A challenging analysis of British Foreign Policy is provided at a time when Britain possessed the biggest Empire that humankind has ever known. In this Empire India had a unique position, comprising 97 per cent of Britain's Asiatic Empire. All British statesmen deemed it essential to maintain their hold over India whatever the risk or cost of doing so.
Historians writing on British Foreign Policy have tended to focus on European relations, without imparting much sense of what it meant for Britain to be the centre of a global Empire. In contrast, by highlighting the links between Britain's Imperial experience and foreign policy, this work focuses on aspects that have been hitherto marginalized. It also contributes to debates surrounding the origins of the First World War, the multipolar diplomacy of the late nineteenth century, and the nature of imperial connections.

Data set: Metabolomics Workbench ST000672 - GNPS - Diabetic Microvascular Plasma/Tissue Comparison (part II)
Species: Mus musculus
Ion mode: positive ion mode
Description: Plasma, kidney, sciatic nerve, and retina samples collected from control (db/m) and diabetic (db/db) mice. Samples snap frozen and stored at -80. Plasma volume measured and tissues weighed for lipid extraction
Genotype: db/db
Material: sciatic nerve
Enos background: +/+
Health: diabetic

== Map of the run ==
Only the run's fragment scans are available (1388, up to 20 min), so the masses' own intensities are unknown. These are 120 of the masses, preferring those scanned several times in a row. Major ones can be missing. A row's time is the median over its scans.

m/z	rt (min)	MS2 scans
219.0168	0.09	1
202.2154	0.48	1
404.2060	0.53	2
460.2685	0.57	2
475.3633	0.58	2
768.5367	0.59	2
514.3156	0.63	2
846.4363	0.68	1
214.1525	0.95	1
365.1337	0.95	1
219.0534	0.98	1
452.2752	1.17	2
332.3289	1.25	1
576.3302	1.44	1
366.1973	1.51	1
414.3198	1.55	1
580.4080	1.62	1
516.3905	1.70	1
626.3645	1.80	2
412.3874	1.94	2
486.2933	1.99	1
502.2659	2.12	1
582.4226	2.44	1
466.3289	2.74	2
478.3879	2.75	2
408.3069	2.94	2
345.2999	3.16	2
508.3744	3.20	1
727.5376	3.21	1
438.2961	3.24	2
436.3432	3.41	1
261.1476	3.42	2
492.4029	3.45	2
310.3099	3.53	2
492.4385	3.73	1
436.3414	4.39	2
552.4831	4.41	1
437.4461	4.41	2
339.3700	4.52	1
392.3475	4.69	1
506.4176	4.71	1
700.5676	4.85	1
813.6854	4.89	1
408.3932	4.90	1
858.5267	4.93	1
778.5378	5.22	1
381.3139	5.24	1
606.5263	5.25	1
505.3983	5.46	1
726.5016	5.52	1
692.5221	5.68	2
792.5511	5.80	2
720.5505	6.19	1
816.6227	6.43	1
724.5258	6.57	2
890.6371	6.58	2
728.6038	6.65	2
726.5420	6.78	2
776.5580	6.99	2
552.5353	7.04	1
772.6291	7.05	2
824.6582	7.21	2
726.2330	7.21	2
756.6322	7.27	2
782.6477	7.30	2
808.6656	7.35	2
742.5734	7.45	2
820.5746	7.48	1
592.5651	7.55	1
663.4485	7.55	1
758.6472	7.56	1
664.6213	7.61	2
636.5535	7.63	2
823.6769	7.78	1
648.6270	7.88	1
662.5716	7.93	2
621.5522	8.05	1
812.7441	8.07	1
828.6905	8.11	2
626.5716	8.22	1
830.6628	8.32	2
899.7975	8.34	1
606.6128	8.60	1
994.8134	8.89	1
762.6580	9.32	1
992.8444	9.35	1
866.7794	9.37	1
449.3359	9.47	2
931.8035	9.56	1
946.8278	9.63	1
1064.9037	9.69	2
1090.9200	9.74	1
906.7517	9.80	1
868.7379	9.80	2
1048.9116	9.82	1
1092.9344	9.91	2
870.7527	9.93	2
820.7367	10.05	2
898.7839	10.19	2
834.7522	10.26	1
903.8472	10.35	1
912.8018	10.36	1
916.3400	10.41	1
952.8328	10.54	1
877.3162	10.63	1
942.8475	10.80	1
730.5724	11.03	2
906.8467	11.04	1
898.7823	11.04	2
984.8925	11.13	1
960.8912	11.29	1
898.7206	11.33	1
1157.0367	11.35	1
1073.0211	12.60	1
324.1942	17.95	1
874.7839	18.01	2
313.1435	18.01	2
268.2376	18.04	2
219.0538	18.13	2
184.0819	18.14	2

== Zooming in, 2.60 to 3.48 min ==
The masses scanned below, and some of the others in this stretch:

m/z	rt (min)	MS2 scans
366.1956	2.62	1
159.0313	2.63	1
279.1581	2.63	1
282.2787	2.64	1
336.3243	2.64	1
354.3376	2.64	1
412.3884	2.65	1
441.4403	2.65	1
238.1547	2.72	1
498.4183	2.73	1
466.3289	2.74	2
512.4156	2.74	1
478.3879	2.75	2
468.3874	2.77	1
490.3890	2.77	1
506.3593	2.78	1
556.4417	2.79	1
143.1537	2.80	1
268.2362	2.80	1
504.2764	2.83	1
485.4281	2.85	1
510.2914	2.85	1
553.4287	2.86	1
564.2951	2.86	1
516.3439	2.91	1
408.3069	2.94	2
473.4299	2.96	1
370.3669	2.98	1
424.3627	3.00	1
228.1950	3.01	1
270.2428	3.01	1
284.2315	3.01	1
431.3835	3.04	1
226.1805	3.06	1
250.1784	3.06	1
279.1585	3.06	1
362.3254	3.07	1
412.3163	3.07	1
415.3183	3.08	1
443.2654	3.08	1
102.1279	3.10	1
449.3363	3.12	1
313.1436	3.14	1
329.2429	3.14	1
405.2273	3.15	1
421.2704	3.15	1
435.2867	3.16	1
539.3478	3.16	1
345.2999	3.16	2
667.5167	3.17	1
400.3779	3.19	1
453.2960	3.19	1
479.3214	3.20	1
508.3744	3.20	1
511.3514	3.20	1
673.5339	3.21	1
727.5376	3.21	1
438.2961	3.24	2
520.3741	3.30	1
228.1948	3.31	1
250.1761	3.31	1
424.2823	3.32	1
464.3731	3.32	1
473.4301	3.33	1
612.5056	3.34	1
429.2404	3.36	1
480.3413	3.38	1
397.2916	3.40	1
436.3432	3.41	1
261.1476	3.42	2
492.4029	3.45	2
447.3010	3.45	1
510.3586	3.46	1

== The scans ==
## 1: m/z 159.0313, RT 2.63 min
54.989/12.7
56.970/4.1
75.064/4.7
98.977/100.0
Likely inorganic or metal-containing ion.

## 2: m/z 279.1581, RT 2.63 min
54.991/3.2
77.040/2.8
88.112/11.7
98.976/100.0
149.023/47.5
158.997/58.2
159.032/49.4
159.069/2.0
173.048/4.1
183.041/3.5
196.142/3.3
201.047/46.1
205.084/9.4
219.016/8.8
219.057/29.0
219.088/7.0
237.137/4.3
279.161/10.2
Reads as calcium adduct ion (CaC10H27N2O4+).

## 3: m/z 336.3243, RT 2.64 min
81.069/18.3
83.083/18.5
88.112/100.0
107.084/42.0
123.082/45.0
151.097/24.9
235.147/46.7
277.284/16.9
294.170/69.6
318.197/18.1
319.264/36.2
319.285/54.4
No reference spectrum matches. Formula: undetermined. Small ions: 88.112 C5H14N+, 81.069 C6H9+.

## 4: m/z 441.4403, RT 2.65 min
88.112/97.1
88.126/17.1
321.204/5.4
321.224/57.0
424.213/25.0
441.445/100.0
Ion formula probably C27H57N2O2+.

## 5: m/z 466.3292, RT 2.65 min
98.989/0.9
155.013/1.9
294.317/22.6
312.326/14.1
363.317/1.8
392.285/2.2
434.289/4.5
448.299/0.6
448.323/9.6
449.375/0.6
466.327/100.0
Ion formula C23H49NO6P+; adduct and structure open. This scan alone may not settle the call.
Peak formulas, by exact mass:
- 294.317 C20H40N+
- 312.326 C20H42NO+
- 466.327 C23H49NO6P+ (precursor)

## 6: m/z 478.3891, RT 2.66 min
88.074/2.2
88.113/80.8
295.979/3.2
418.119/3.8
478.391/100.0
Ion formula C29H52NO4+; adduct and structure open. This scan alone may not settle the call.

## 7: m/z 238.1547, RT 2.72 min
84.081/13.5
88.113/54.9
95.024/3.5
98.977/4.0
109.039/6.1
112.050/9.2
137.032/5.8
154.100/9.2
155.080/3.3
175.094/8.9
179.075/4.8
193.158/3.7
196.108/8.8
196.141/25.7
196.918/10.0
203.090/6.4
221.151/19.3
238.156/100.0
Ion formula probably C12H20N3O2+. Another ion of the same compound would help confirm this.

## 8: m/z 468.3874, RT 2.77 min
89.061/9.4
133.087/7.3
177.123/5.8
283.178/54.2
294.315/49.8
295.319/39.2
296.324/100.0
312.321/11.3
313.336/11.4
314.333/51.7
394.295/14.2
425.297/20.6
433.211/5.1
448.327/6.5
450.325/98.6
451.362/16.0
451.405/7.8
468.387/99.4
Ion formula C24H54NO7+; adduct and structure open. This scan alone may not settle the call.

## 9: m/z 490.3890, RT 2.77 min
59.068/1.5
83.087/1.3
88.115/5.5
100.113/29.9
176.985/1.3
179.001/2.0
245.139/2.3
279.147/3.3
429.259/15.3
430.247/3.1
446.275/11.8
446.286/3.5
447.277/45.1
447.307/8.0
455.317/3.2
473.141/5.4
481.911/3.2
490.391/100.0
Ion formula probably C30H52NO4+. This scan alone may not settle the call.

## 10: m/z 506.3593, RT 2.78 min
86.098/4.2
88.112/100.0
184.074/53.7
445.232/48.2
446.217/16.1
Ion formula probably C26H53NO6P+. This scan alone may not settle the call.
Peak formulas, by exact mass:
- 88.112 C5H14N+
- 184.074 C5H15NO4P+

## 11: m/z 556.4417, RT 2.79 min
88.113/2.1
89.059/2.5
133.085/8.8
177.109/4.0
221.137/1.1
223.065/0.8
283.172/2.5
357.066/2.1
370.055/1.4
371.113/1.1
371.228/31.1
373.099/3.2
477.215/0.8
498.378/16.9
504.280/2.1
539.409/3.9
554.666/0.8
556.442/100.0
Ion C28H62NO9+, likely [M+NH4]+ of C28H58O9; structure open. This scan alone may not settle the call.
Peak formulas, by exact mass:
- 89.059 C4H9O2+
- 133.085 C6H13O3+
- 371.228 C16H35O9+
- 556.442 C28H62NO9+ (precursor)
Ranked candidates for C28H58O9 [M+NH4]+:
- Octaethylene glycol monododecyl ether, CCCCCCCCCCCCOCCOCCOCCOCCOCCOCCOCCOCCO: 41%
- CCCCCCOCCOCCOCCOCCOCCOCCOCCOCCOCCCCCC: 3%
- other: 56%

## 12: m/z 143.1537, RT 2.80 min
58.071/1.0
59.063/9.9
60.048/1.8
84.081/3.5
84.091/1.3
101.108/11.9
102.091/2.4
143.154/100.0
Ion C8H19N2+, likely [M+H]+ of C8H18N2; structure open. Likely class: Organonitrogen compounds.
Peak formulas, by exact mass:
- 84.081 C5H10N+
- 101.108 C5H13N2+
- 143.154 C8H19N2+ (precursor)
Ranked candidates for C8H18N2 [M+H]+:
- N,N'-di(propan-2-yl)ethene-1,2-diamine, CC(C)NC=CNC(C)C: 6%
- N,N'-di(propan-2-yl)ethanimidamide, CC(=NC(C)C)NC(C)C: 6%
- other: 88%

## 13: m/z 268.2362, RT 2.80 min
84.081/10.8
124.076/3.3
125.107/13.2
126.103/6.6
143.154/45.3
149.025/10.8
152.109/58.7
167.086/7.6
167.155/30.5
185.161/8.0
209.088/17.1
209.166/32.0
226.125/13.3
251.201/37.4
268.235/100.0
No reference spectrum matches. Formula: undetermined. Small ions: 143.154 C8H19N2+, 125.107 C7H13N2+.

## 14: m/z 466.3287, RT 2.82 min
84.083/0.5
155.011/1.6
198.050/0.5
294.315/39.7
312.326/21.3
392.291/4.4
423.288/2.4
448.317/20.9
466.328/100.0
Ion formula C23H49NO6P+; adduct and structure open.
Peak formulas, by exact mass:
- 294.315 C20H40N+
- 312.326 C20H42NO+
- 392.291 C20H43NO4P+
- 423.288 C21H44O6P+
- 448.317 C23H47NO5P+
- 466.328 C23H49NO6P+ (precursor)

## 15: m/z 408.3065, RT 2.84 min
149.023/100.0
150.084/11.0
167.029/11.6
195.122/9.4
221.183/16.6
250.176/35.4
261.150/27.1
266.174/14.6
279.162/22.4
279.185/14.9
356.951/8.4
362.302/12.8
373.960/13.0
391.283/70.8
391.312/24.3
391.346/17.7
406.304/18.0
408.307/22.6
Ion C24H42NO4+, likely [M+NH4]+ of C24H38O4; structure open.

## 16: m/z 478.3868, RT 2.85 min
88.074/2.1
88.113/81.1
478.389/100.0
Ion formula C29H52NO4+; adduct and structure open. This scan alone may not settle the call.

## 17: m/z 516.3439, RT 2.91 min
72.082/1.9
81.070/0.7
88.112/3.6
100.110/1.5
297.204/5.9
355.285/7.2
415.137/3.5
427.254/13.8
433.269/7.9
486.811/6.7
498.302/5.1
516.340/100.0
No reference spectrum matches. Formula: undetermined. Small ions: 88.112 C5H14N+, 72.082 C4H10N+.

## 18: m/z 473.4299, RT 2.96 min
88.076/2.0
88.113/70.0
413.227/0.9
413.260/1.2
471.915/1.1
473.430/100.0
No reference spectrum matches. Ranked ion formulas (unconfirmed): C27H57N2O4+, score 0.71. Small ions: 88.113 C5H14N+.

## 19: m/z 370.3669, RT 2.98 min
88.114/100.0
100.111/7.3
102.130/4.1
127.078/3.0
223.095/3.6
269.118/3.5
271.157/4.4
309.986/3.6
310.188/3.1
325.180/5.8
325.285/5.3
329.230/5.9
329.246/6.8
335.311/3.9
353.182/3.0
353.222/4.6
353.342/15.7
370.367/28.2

Students and historians studying British Foreign Policy, Anglo-Indian relations, international relations, diplomatic and imperial history and strategic history will find this a valuable and thought-provoking work.